12th Jun 2013
Mysterious and Well-Preserved Oort Cloud Object Heading Into Our Solar System

What if we could journey to the outer edge of the Solar System – beyond the familiar rocky planets and the gas giants, past the orbits of asteroids and comets – one thousand times further still – to the spherical shell of icy particles that enshrouds the Solar System. This shell, more commonly known as the Oort cloud, is believed to be a remnant of the early Solar System.
Imagine what astronomers could learn about the early Solar System by sending a probe to the Oort cloud! Unfortunately 1-2 light years is more than a little beyond our reach. But we’re not entirely out of luck. 2010 WG9 – a trans-Neptunian object — is actually an Oort Cloud object in disguise. It has been kicked out of its orbit, and is heading closer towards us so we can get an unprecedented look.
But it gets even better! 2010 WG9 won’t get close to the Sun, meaning that its icy surface will remain well-preserved. Dr. David Rabinowitz, lead author of a paper about the ongoing observations of this object told Universe Today, “This is one of the Holy Grails of Planetary Science – to observe an unaltered planetesimal left over from the time of Solar System formation.”
Read More.

Mysterious and Well-Preserved Oort Cloud Object Heading Into Our Solar System

What if we could journey to the outer edge of the Solar System – beyond the familiar rocky planets and the gas giants, past the orbits of asteroids and comets – one thousand times further still – to the spherical shell of icy particles that enshrouds the Solar System. This shell, more commonly known as the Oort cloud, is believed to be a remnant of the early Solar System.

Imagine what astronomers could learn about the early Solar System by sending a probe to the Oort cloud! Unfortunately 1-2 light years is more than a little beyond our reach. But we’re not entirely out of luck. 2010 WG9 – a trans-Neptunian object — is actually an Oort Cloud object in disguise. It has been kicked out of its orbit, and is heading closer towards us so we can get an unprecedented look.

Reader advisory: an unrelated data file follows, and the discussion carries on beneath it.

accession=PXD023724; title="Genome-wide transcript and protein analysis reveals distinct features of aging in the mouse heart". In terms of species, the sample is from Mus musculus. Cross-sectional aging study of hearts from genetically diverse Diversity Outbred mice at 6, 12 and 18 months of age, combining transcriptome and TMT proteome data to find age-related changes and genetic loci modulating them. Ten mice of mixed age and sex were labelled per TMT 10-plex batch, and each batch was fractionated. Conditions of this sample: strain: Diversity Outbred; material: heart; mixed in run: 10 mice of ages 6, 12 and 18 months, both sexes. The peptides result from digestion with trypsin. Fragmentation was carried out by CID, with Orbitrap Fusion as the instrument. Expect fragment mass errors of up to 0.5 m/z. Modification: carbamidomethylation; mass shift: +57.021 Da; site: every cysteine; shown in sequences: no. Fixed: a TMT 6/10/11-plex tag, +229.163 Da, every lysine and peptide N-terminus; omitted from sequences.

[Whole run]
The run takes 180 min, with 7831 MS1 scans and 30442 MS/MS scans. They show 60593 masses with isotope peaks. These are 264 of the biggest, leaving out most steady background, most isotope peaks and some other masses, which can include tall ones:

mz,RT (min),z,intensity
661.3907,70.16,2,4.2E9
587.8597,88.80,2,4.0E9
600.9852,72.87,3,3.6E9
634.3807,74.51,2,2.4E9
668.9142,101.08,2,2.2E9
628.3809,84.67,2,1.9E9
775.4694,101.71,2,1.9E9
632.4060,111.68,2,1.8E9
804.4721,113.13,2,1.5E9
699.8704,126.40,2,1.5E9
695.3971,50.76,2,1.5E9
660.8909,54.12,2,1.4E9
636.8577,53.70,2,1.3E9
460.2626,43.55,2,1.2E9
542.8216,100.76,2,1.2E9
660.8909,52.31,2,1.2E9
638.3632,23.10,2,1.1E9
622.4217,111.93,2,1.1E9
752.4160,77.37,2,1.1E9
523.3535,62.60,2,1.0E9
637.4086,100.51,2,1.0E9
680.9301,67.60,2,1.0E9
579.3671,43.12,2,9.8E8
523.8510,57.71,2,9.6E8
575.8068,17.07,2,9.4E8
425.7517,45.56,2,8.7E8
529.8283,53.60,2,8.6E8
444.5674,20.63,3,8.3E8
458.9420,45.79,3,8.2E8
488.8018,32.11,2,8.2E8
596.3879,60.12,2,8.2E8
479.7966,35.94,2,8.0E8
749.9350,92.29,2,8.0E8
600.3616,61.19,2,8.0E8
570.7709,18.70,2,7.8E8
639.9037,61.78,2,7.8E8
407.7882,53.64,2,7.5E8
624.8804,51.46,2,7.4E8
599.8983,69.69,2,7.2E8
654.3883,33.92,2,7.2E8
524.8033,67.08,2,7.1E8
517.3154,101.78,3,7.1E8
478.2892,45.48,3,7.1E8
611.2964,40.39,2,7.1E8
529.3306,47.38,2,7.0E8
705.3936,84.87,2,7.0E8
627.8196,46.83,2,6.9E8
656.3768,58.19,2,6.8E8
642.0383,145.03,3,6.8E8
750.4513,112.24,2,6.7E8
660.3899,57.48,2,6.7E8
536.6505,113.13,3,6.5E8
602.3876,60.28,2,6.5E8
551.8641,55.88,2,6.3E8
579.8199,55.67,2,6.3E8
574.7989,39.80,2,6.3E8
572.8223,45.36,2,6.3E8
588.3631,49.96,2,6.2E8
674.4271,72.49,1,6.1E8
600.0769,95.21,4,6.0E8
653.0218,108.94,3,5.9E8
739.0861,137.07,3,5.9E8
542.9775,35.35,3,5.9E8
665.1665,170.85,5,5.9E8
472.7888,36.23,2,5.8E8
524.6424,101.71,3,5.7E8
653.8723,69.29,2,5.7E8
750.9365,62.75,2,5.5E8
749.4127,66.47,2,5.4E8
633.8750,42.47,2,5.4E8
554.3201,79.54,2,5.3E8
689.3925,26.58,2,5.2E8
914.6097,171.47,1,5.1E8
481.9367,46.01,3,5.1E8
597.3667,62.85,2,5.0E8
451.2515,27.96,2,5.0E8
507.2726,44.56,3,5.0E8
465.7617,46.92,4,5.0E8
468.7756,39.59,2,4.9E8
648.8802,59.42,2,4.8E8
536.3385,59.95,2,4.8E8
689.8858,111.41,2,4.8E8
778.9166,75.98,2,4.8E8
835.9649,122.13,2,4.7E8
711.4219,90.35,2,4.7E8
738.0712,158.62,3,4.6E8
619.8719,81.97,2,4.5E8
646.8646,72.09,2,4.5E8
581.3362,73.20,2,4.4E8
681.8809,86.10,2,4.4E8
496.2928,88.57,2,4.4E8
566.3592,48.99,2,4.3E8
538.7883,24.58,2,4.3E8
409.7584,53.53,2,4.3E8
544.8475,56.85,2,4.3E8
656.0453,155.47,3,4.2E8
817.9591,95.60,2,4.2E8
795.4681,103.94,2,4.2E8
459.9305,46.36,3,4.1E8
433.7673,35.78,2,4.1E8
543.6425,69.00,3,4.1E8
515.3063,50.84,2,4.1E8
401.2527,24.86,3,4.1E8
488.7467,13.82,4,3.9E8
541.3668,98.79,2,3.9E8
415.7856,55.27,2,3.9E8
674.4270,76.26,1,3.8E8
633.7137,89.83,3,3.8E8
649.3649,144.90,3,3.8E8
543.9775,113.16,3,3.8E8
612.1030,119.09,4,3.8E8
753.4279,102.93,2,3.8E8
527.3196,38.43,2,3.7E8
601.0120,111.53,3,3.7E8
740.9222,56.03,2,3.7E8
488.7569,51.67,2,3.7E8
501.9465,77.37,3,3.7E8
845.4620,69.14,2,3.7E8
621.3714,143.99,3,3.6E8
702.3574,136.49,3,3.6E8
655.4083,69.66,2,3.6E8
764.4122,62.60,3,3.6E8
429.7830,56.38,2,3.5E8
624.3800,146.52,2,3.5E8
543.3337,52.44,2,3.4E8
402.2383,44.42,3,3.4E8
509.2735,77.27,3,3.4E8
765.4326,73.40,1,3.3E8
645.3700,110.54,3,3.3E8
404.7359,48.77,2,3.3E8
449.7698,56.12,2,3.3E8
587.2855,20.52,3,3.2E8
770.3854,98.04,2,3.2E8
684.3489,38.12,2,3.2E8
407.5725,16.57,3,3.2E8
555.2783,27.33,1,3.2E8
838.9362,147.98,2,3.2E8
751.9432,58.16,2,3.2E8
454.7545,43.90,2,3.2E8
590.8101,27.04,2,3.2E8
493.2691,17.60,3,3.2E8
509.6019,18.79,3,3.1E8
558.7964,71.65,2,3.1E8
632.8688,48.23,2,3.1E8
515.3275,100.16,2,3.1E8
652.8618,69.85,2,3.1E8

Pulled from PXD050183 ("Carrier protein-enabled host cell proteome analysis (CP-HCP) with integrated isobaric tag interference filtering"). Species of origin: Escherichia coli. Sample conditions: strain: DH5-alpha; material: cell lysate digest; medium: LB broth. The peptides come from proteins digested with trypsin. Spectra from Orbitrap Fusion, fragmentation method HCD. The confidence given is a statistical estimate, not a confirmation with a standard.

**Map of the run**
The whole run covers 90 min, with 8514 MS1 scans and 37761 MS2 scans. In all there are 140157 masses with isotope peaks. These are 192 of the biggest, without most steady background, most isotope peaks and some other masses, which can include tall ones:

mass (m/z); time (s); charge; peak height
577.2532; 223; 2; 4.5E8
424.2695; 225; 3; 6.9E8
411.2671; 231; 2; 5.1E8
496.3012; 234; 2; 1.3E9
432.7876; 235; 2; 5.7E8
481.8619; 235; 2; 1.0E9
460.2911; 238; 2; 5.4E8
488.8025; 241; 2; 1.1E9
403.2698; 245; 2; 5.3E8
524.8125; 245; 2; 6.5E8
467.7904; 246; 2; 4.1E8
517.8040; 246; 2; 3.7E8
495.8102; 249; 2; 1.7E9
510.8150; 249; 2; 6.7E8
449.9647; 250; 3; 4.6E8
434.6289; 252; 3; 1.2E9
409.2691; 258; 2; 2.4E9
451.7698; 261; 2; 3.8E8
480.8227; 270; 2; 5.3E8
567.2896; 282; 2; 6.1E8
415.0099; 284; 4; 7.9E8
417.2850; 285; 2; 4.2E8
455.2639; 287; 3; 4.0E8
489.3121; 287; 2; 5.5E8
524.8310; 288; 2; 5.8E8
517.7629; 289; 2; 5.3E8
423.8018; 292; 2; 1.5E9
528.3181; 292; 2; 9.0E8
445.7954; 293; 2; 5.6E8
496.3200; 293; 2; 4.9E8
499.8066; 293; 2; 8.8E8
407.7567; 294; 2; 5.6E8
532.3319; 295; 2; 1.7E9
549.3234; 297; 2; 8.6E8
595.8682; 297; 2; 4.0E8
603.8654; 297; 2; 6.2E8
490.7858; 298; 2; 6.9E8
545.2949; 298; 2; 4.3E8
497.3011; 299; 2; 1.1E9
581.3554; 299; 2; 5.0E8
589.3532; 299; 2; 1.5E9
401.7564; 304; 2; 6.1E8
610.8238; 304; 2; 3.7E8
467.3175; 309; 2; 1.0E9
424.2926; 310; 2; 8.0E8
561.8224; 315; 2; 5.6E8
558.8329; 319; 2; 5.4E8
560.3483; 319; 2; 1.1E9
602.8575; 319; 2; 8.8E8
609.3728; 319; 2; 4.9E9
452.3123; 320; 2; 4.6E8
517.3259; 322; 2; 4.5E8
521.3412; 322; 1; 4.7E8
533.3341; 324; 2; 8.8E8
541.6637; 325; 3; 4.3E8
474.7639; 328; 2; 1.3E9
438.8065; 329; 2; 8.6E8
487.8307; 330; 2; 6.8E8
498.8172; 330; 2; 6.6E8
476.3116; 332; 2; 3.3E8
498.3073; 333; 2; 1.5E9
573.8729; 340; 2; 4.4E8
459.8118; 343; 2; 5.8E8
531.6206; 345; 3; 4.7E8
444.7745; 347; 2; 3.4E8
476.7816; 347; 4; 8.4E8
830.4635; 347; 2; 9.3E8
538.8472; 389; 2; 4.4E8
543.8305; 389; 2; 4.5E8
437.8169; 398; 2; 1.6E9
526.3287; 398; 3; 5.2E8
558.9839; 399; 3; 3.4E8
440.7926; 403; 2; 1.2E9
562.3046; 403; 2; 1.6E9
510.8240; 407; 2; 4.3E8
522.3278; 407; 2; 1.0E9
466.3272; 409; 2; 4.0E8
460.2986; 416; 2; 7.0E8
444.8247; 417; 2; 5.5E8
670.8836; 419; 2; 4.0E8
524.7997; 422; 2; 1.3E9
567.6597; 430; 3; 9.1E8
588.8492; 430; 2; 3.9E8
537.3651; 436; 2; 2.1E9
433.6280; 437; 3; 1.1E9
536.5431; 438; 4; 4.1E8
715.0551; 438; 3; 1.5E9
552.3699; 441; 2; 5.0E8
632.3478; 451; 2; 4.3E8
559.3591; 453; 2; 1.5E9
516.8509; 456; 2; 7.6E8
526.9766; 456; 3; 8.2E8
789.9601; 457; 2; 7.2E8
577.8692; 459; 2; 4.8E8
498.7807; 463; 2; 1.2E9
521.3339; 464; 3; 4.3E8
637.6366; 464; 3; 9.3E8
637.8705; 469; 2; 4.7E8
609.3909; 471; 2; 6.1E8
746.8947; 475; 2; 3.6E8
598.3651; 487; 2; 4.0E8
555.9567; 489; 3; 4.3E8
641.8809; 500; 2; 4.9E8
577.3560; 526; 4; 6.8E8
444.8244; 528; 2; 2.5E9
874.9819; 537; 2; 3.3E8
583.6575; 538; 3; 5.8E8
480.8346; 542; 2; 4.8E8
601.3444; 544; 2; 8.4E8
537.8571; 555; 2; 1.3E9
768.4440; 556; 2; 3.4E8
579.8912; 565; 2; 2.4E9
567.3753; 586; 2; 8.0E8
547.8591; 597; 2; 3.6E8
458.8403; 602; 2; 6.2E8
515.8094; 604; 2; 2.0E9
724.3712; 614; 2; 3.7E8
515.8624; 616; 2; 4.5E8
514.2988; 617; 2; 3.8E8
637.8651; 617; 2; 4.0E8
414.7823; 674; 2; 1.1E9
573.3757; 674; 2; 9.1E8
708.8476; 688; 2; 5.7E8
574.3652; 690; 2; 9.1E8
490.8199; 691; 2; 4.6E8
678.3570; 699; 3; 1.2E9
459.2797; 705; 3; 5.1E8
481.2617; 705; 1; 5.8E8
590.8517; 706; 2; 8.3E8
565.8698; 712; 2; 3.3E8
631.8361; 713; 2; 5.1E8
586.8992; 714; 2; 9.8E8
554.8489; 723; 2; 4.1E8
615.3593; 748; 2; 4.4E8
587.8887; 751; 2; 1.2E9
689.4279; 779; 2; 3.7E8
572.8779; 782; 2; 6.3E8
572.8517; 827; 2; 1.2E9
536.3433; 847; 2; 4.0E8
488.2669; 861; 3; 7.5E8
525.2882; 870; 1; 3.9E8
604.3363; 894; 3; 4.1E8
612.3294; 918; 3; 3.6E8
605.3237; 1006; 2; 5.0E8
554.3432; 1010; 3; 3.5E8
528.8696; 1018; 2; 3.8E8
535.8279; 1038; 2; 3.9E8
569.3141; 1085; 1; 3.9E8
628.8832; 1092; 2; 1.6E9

But it gets even better! 2010 WG9 won’t get close to the Sun, meaning that its icy surface will remain well-preserved. Dr. David Rabinowitz, lead author of a paper about the ongoing observations of this object told Universe Today, “This is one of the Holy Grails of Planetary Science – to observe an unaltered planetesimal left over from the time of Solar System formation.”

Read More.

This post has 169 notes
  1. irisblue011 reblogged this from christinetheastrophysicist
  2. chriizt reblogged this from christinetheastrophysicist
  3. themadphysicist reblogged this from christinetheastrophysicist
  4. girlwiththeseacolouredeyes reblogged this from christinetheastrophysicist
  5. attackonganon413 reblogged this from distant-traveller
  6. secretporcupine reblogged this from classicallyforbiddenregions
  7. bvttonsmasher reblogged this from badslvg
  8. jon--eclectic reblogged this from distant-traveller
  9. imwald reblogged this from rememo
  10. the-mack reblogged this from distant-traveller
  11. underneathandunexplored reblogged this from christinetheastrophysicist
  12. uncomfortably-confused reblogged this from peterjasonquills
  13. secondrisen reblogged this from christinetheastrophysicist
  14. circuitdesign reblogged this from distant-traveller
  15. themessthatscalpelsmake reblogged this from christinetheastrophysicist
  16. vanillamode reblogged this from distant-traveller
  17. artista-af reblogged this from lucid-hills
  18. alonza-alzimora reblogged this from distant-traveller
  19. hopeandherb reblogged this from mentalalchemy
  20. acidicangels reblogged this from christinetheastrophysicist
  21. princessbubblo reblogged this from distant-traveller
  22. ad-astra-blog reblogged this from christinetheastrophysicist
  23. dead--and--alive reblogged this from christinetheastrophysicist
  24. jake6240 reblogged this from scifigeneration
  25. bunniesareforlovers reblogged this from christinetheastrophysicist